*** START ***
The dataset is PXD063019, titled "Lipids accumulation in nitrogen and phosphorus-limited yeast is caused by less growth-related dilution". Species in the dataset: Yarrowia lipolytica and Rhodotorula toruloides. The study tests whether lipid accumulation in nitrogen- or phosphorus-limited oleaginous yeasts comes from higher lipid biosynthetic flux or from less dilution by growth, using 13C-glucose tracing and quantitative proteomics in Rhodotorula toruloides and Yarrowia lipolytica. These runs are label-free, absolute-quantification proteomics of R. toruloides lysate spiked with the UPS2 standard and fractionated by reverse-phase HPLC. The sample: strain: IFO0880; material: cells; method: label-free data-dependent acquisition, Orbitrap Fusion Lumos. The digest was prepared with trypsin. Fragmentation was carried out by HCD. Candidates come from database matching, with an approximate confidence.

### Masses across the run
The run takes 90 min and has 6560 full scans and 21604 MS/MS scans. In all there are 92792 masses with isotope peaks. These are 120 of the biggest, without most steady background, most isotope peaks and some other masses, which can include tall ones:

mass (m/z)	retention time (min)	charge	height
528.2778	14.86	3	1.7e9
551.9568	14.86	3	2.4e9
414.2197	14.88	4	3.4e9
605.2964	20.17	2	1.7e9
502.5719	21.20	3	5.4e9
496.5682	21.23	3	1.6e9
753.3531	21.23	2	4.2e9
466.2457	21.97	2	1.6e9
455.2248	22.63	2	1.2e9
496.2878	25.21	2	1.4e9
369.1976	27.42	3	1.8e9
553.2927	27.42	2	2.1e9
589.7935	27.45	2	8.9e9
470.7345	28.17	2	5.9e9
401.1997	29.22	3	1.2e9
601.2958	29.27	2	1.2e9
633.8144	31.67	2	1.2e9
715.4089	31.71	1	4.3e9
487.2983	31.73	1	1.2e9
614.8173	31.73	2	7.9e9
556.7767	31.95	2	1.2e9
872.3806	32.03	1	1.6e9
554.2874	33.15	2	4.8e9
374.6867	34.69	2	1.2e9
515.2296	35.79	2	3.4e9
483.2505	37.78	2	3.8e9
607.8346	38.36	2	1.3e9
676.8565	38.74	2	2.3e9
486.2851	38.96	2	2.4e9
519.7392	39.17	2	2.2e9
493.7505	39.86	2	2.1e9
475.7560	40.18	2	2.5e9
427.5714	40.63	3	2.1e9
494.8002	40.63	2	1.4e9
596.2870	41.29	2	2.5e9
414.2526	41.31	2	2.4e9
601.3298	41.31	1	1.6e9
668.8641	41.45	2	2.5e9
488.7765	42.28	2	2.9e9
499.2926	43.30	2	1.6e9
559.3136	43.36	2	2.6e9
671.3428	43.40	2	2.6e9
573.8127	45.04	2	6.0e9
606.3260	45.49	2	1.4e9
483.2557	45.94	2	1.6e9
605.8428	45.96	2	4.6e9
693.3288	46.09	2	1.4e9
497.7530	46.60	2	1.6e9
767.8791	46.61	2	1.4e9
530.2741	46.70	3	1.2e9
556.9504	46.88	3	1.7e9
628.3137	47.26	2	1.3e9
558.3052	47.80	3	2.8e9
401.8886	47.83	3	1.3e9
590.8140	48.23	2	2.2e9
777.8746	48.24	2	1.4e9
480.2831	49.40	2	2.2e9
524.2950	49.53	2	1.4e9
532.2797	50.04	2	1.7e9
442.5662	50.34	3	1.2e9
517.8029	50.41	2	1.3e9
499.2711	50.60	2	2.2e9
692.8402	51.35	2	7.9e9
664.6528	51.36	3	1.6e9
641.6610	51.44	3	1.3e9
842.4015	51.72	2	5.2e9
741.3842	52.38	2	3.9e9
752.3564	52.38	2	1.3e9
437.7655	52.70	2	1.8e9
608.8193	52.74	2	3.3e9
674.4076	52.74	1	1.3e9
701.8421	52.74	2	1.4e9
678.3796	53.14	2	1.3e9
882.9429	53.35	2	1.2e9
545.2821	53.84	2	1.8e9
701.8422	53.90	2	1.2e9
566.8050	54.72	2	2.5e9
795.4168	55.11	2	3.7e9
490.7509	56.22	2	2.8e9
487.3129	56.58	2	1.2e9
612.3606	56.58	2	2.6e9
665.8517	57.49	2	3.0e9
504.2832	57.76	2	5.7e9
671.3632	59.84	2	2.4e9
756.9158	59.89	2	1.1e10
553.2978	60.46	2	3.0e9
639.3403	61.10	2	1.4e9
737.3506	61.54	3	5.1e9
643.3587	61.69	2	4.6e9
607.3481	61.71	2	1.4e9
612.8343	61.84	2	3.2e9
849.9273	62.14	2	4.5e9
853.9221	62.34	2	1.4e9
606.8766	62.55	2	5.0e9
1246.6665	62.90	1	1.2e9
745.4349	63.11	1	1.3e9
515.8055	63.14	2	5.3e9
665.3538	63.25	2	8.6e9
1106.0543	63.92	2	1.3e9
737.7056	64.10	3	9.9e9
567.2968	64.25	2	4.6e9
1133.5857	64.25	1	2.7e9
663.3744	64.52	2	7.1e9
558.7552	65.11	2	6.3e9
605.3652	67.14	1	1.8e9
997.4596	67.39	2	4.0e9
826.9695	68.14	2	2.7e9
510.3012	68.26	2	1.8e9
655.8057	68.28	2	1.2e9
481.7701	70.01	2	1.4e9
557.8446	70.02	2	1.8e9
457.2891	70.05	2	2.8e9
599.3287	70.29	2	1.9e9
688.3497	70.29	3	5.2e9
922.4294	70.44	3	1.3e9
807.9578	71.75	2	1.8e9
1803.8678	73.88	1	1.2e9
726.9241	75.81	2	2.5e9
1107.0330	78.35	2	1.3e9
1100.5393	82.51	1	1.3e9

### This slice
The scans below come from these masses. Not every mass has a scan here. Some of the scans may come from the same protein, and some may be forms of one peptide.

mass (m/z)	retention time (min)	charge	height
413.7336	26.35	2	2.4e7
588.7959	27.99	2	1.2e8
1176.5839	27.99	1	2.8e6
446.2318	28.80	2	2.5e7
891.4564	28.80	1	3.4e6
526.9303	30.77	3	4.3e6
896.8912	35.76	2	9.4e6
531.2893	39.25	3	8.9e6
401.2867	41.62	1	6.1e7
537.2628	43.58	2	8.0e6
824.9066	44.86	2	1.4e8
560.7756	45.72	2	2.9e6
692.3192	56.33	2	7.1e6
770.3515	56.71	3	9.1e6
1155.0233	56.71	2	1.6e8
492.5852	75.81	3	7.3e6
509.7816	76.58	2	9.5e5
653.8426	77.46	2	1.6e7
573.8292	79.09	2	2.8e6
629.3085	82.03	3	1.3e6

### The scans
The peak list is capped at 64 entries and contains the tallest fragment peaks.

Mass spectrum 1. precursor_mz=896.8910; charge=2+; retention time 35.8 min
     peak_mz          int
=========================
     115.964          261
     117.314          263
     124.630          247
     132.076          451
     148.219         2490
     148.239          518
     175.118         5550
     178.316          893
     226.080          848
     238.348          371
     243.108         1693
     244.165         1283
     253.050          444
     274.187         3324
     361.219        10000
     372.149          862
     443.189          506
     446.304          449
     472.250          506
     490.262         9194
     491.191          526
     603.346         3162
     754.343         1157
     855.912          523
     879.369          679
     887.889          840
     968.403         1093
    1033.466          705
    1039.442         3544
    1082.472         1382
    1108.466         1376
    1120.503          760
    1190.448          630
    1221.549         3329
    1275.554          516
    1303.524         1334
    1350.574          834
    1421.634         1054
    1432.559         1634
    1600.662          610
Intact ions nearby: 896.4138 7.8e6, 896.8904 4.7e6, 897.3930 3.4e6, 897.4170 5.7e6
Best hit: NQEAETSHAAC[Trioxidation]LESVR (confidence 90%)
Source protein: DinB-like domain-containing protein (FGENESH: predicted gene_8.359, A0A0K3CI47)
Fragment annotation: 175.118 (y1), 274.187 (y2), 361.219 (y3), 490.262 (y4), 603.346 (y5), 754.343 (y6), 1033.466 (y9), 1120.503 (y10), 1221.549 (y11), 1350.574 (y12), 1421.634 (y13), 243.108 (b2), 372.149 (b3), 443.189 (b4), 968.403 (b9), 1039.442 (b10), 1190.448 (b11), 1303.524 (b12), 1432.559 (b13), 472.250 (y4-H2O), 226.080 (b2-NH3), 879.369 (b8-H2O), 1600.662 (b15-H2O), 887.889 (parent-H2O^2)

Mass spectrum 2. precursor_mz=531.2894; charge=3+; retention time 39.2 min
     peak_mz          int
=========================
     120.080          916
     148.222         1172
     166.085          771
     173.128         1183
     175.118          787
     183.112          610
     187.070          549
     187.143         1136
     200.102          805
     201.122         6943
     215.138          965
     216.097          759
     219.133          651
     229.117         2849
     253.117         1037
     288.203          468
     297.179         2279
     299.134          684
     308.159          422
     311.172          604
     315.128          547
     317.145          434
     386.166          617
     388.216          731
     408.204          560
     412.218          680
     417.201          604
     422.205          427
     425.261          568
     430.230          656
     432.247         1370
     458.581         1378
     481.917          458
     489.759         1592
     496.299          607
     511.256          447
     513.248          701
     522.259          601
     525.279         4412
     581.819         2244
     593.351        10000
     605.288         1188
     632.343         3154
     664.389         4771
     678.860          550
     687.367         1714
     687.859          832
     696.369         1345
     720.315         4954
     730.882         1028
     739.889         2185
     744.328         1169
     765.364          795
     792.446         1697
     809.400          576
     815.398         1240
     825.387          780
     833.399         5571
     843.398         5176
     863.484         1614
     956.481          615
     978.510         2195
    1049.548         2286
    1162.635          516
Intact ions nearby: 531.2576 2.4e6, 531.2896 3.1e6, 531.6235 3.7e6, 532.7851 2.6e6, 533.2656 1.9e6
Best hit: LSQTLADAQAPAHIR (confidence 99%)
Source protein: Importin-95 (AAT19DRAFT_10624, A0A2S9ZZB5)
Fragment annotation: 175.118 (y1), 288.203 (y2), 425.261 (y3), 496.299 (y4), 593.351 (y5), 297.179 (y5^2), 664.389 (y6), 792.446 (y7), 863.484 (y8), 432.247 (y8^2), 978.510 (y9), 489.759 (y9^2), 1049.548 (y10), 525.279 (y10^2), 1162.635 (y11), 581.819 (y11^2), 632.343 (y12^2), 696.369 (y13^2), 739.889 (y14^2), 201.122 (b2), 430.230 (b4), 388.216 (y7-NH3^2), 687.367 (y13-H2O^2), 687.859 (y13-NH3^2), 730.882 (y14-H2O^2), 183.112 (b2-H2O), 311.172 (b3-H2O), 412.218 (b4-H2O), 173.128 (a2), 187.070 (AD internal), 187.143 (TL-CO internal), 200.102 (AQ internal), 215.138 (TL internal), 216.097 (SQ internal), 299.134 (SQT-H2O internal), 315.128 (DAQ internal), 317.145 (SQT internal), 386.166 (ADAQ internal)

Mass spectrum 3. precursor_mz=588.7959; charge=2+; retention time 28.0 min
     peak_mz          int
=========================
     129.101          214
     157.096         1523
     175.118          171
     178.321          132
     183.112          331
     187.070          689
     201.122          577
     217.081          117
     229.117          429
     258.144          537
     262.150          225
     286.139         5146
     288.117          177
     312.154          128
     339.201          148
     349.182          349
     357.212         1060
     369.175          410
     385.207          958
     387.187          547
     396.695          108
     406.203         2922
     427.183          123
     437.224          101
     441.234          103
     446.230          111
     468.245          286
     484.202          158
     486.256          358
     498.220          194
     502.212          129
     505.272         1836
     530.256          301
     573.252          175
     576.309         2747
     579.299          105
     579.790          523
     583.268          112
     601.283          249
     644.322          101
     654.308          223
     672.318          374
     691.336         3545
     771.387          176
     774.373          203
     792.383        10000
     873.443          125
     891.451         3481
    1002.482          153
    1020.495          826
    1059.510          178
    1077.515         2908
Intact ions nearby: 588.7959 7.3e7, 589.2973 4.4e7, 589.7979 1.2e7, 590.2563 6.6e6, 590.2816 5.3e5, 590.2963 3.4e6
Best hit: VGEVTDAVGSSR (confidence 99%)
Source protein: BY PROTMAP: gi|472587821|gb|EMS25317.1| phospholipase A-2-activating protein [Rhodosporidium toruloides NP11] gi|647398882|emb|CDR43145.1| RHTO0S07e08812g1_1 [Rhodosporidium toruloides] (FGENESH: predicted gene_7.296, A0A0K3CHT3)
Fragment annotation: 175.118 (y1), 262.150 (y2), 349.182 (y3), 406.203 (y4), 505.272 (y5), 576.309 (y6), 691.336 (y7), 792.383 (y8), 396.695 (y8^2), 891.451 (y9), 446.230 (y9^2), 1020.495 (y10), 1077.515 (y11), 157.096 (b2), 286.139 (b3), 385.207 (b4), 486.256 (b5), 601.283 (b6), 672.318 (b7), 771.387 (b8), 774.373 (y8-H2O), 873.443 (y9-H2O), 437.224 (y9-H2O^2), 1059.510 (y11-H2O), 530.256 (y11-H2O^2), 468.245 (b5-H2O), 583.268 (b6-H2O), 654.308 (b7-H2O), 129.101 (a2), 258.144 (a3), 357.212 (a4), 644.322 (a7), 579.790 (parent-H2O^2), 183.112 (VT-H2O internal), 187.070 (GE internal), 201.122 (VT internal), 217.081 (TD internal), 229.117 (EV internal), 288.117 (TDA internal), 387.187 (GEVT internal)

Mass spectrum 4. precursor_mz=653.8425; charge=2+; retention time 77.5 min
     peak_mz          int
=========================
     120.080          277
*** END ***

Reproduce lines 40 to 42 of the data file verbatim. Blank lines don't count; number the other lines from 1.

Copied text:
414.2526	41.31	2	2.4e9
601.3298	41.31	1	1.6e9
668.8641	41.45	2	2.5e9